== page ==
A cura di Lorenza @lastanzettarosa

Luciano Ligabue, a name and a destiny, perhaps marked precisely by the double initials ‘LL’ found in several curious anecdotes in his latest book. 

Many signs scattered along the way make music for Liga a real siren whose constant call will inexorably bewitch him. The first sixty years of his human and artistic life, which actually seem like a hundred, are narrated in his autobiography in an exemplary and authentic way, outlining characters and situations of a true novel.

Liga singer-songwriter, musician, writer and director. A versatility that never detracts from the authenticity of his work.

ligabue (3)Luciano, music appears early on in your story. The Foxtrot in Carpi, run by your parents, Lucio Dalla’s live show as your first concert as a spectator, and then again the Tropical. How much did all this influence your future and your choices?
I can’t remember a time when I wasn’t passionate about songs.
I have been since I was very young with all the songs that circulated in the sixties. The fact, then, that I had music ‘delivered’ to my house thanks to my father who ran clubs, helped to increase that passion of mine and, I guess, mark my path a bit.

ligabue (8)What would you like to say today to the teenage Luciano who with ‘Clarissa’ (the first guitar given to him by his father ed.) in his hand writes his first song ‘Cento Lampioni’ ?
Maybe I would say to him: go on like this, writing songs that are a bit wrong, that will be a good training ground. Sooner or later you will find your style and your voice and the reward will be huge.

ligabue (7)The reference to Bob Dylan’s ‘Subterranean Homesick Blues’ in ‘At Least I Believe’, the friendship with Fernanda Pivano, delineate a Luciano very much linked to the beat-generation. What are your favourite books?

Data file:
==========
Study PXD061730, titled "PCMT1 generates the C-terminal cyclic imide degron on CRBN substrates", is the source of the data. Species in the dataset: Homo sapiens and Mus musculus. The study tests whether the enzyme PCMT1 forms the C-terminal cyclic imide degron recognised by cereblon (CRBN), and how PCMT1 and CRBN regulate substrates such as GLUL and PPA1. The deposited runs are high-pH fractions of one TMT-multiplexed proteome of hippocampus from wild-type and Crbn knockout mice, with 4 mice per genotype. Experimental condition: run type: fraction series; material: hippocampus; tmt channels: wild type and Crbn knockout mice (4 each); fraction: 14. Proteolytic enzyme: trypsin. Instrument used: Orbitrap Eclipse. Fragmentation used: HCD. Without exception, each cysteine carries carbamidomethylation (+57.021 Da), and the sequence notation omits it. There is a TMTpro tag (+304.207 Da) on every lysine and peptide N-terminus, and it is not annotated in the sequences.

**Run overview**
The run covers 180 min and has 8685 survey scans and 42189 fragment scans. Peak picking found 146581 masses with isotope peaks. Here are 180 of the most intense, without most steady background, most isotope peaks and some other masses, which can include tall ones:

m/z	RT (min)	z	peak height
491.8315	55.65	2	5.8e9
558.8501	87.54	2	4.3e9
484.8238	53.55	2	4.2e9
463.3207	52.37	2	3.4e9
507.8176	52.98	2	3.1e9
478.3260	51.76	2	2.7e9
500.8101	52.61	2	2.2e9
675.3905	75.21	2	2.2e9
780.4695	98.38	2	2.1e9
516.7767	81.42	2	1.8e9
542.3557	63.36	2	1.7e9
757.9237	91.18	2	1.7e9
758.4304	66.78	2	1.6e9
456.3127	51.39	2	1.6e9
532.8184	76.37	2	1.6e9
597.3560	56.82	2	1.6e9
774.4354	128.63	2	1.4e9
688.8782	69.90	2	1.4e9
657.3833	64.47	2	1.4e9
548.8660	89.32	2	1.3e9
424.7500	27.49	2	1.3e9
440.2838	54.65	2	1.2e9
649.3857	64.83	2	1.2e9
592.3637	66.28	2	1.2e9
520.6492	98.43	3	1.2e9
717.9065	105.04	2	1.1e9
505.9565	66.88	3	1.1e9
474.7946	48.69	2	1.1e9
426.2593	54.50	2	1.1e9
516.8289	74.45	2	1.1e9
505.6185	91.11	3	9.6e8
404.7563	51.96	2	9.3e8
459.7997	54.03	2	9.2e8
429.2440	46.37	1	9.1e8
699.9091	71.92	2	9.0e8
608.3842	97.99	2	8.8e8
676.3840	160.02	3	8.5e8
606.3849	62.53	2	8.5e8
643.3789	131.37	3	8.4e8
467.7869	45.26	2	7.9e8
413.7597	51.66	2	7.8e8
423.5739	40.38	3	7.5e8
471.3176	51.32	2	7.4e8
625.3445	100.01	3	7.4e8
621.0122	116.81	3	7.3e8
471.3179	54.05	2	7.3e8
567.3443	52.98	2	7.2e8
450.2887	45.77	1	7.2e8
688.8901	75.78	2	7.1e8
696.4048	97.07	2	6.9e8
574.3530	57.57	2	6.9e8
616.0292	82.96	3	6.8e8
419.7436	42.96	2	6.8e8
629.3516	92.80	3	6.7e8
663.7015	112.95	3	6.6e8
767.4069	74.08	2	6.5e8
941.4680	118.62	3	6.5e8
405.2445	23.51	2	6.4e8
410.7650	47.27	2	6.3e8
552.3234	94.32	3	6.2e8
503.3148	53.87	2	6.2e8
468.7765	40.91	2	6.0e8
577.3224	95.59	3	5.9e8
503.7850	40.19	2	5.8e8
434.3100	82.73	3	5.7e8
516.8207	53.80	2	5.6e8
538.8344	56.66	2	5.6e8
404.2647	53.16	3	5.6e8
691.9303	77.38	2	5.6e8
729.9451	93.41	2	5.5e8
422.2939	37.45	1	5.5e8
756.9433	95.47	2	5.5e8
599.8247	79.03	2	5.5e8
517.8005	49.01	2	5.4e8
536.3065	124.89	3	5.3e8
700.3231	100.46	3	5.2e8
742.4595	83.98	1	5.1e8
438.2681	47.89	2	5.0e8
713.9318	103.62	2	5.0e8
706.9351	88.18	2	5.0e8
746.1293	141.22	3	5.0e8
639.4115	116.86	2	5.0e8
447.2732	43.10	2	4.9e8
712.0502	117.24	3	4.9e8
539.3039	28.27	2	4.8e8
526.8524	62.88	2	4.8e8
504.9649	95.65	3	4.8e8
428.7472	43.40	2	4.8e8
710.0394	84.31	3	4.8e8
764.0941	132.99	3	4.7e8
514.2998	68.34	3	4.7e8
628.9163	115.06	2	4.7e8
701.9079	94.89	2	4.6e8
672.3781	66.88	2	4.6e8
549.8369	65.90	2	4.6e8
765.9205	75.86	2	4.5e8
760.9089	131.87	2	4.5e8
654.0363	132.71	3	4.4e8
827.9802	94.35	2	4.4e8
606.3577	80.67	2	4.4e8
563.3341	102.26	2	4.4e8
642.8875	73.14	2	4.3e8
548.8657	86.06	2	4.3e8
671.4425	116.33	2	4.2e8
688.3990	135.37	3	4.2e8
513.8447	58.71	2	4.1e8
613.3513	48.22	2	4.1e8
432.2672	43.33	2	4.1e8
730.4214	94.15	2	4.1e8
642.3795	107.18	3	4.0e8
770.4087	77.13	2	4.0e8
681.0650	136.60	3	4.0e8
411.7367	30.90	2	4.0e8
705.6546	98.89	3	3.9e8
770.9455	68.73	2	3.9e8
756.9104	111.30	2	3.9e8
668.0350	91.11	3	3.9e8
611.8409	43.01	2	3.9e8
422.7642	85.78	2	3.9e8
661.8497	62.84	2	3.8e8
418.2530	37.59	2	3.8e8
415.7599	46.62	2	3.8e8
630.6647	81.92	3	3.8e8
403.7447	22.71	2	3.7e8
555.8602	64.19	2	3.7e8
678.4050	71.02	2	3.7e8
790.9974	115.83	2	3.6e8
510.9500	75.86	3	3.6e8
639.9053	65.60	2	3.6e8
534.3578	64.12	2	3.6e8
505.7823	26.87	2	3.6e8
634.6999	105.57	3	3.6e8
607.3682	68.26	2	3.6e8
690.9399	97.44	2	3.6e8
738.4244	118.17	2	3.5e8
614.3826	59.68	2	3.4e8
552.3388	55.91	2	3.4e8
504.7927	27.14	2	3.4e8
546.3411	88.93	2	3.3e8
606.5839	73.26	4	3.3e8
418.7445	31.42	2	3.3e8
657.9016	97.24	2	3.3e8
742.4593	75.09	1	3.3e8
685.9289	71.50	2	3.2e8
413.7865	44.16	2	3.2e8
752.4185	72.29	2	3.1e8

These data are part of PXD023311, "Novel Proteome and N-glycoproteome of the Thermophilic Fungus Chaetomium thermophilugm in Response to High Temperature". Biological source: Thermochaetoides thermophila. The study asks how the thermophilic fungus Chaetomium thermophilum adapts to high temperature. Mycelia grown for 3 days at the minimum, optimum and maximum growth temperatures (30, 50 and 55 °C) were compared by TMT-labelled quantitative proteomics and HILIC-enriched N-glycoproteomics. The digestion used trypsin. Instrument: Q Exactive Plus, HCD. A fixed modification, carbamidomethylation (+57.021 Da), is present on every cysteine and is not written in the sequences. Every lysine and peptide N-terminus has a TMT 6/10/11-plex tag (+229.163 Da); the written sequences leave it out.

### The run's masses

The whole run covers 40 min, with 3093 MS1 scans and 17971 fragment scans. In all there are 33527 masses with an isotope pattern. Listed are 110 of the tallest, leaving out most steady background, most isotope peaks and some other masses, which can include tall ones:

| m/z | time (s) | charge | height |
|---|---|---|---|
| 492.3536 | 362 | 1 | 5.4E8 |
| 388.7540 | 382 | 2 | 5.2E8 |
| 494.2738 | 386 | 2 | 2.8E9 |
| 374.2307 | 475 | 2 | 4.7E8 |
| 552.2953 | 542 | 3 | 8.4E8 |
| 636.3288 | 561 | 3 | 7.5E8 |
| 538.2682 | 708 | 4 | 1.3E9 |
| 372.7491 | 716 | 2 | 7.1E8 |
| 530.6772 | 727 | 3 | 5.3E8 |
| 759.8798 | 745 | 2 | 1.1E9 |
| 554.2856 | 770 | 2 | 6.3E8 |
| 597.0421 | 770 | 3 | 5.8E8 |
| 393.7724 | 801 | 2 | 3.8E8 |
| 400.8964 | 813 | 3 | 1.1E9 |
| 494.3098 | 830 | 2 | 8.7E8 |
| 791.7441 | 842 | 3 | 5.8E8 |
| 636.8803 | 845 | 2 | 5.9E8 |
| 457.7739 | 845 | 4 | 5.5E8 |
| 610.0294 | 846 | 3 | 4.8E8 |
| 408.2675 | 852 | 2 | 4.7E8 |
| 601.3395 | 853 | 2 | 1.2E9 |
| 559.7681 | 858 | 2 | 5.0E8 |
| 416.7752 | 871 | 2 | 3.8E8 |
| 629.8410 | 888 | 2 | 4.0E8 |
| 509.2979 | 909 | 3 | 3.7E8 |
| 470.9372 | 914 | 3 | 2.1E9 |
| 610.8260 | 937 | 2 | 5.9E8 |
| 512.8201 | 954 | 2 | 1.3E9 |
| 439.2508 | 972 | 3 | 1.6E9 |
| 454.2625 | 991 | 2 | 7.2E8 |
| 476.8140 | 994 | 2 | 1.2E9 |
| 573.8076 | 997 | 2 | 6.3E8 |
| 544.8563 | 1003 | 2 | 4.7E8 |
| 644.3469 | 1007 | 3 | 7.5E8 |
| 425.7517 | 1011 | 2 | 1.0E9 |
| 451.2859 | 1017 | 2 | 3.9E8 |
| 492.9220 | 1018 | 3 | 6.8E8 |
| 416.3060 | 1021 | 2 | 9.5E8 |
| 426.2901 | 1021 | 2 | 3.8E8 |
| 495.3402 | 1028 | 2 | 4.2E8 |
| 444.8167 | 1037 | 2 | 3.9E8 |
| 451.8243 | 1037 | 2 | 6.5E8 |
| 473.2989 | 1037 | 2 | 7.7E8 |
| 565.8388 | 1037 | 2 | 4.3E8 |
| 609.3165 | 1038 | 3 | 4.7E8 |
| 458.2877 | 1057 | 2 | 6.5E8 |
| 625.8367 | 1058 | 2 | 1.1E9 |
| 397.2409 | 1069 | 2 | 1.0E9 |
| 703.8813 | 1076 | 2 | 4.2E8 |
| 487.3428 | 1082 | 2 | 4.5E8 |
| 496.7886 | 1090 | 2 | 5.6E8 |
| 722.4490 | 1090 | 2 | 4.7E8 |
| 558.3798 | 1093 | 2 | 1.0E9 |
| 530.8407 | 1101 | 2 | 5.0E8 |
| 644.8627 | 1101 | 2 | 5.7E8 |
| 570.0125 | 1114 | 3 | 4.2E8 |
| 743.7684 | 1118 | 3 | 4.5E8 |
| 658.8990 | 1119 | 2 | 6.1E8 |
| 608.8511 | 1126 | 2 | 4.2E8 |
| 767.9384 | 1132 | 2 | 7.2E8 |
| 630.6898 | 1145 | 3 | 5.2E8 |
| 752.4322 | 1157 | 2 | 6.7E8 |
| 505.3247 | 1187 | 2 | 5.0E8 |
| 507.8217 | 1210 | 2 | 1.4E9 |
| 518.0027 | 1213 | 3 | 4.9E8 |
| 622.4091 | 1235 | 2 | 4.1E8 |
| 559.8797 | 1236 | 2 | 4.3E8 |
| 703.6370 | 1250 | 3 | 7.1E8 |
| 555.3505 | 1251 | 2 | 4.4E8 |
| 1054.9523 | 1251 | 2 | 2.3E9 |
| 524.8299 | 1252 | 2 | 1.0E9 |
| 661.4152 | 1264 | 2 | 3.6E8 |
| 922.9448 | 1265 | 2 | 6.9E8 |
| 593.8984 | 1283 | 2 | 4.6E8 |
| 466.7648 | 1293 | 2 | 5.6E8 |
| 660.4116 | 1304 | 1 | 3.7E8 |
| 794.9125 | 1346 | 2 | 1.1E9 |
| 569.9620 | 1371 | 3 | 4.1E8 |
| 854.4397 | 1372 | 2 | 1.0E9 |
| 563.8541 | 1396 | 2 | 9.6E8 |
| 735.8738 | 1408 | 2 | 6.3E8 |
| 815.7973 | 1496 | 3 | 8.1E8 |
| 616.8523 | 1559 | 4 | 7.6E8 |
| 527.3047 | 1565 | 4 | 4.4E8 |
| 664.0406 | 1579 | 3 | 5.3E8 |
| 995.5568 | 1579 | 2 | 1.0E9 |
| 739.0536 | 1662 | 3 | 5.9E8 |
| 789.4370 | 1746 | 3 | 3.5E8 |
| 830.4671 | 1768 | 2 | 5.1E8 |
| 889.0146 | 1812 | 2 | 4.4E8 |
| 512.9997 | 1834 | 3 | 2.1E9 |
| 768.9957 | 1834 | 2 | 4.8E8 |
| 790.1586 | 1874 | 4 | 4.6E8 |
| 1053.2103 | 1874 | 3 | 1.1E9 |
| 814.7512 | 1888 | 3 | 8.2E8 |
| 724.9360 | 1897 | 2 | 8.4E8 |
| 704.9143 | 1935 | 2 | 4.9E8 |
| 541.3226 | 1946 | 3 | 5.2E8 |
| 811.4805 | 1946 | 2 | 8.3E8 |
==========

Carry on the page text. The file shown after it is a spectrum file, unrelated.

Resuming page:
Here the list gets a bit long. Let’s say that among the first ones that come to mind are ‘On the Road’ without a doubt, but also De Lillo’s ‘Underworld’, Roth’s ‘Portnoy’s Lament’, Calvino’s ‘The Path of the Spider’s Nests’, Hornby’s ‘Fever at ’90’, Palahniuk’s ‘Fight Club’ and who knows what I’m leaving behind. Among the classics an epoch-making passage was definitely ‘Crime and Punishment’. I am now reading Dylan’s ‘Philosophy of Modern Song’ which is a truly outstanding essay/romance/confession.

ligabue (6)How much did ‘Altri libertini’ by Pier Vittorio Tondelli influence the birth of ‘Fuori e dentro il borgo’ and the film ‘Radiofreccia’?
“Altri libertini” is one of the fundamental books (I also loved Palandri’s “Boccalone”, also during that period) but Tondelli’s most extensive influence stems from the fact that, being from Correggio himself, he had shown me that what we had under our noses, despite the fact that it might not seem like a very interesting reality, was worth telling. What was needed was to see it with one’s own eyes and write it with one’s own voice.

ligabue (10)

François Truffaut used to say that the songs he loved the most were the dumbest because they were the truest. Which song of yours would you call ‘stupid’ and love?
‘Silly’ is an adjective I wouldn’t use for songs I feel so much affection towards. Perhaps the first one that comes to mind that is a bit ‘silly’ is ‘E’ from ‘Miss World’.

ligabue (4)Tondelli again stated that the only writing possible was ’emotional writing’, writing that is palpable in your songs and that you have somehow brought into literature and film with ‘the boldness and recklessness to do so’ (cit). Have you ever tried to do the same in photography? No, I do not have the tools to produce the same rate of emotion with photography.

ligabue (9)I am not asking you for balance sheets or even to sum up your life in one adjective, but I know that you have always loved the word ‘dreams’. So is there a dream in your drawer that you haven’t realised yet? And what other plans for the future?
I can’t help having the infamous ‘dreams in the drawer’. They vary, multiply, disappear, reappear in different forms. And who keeps them still?

ligabue (1)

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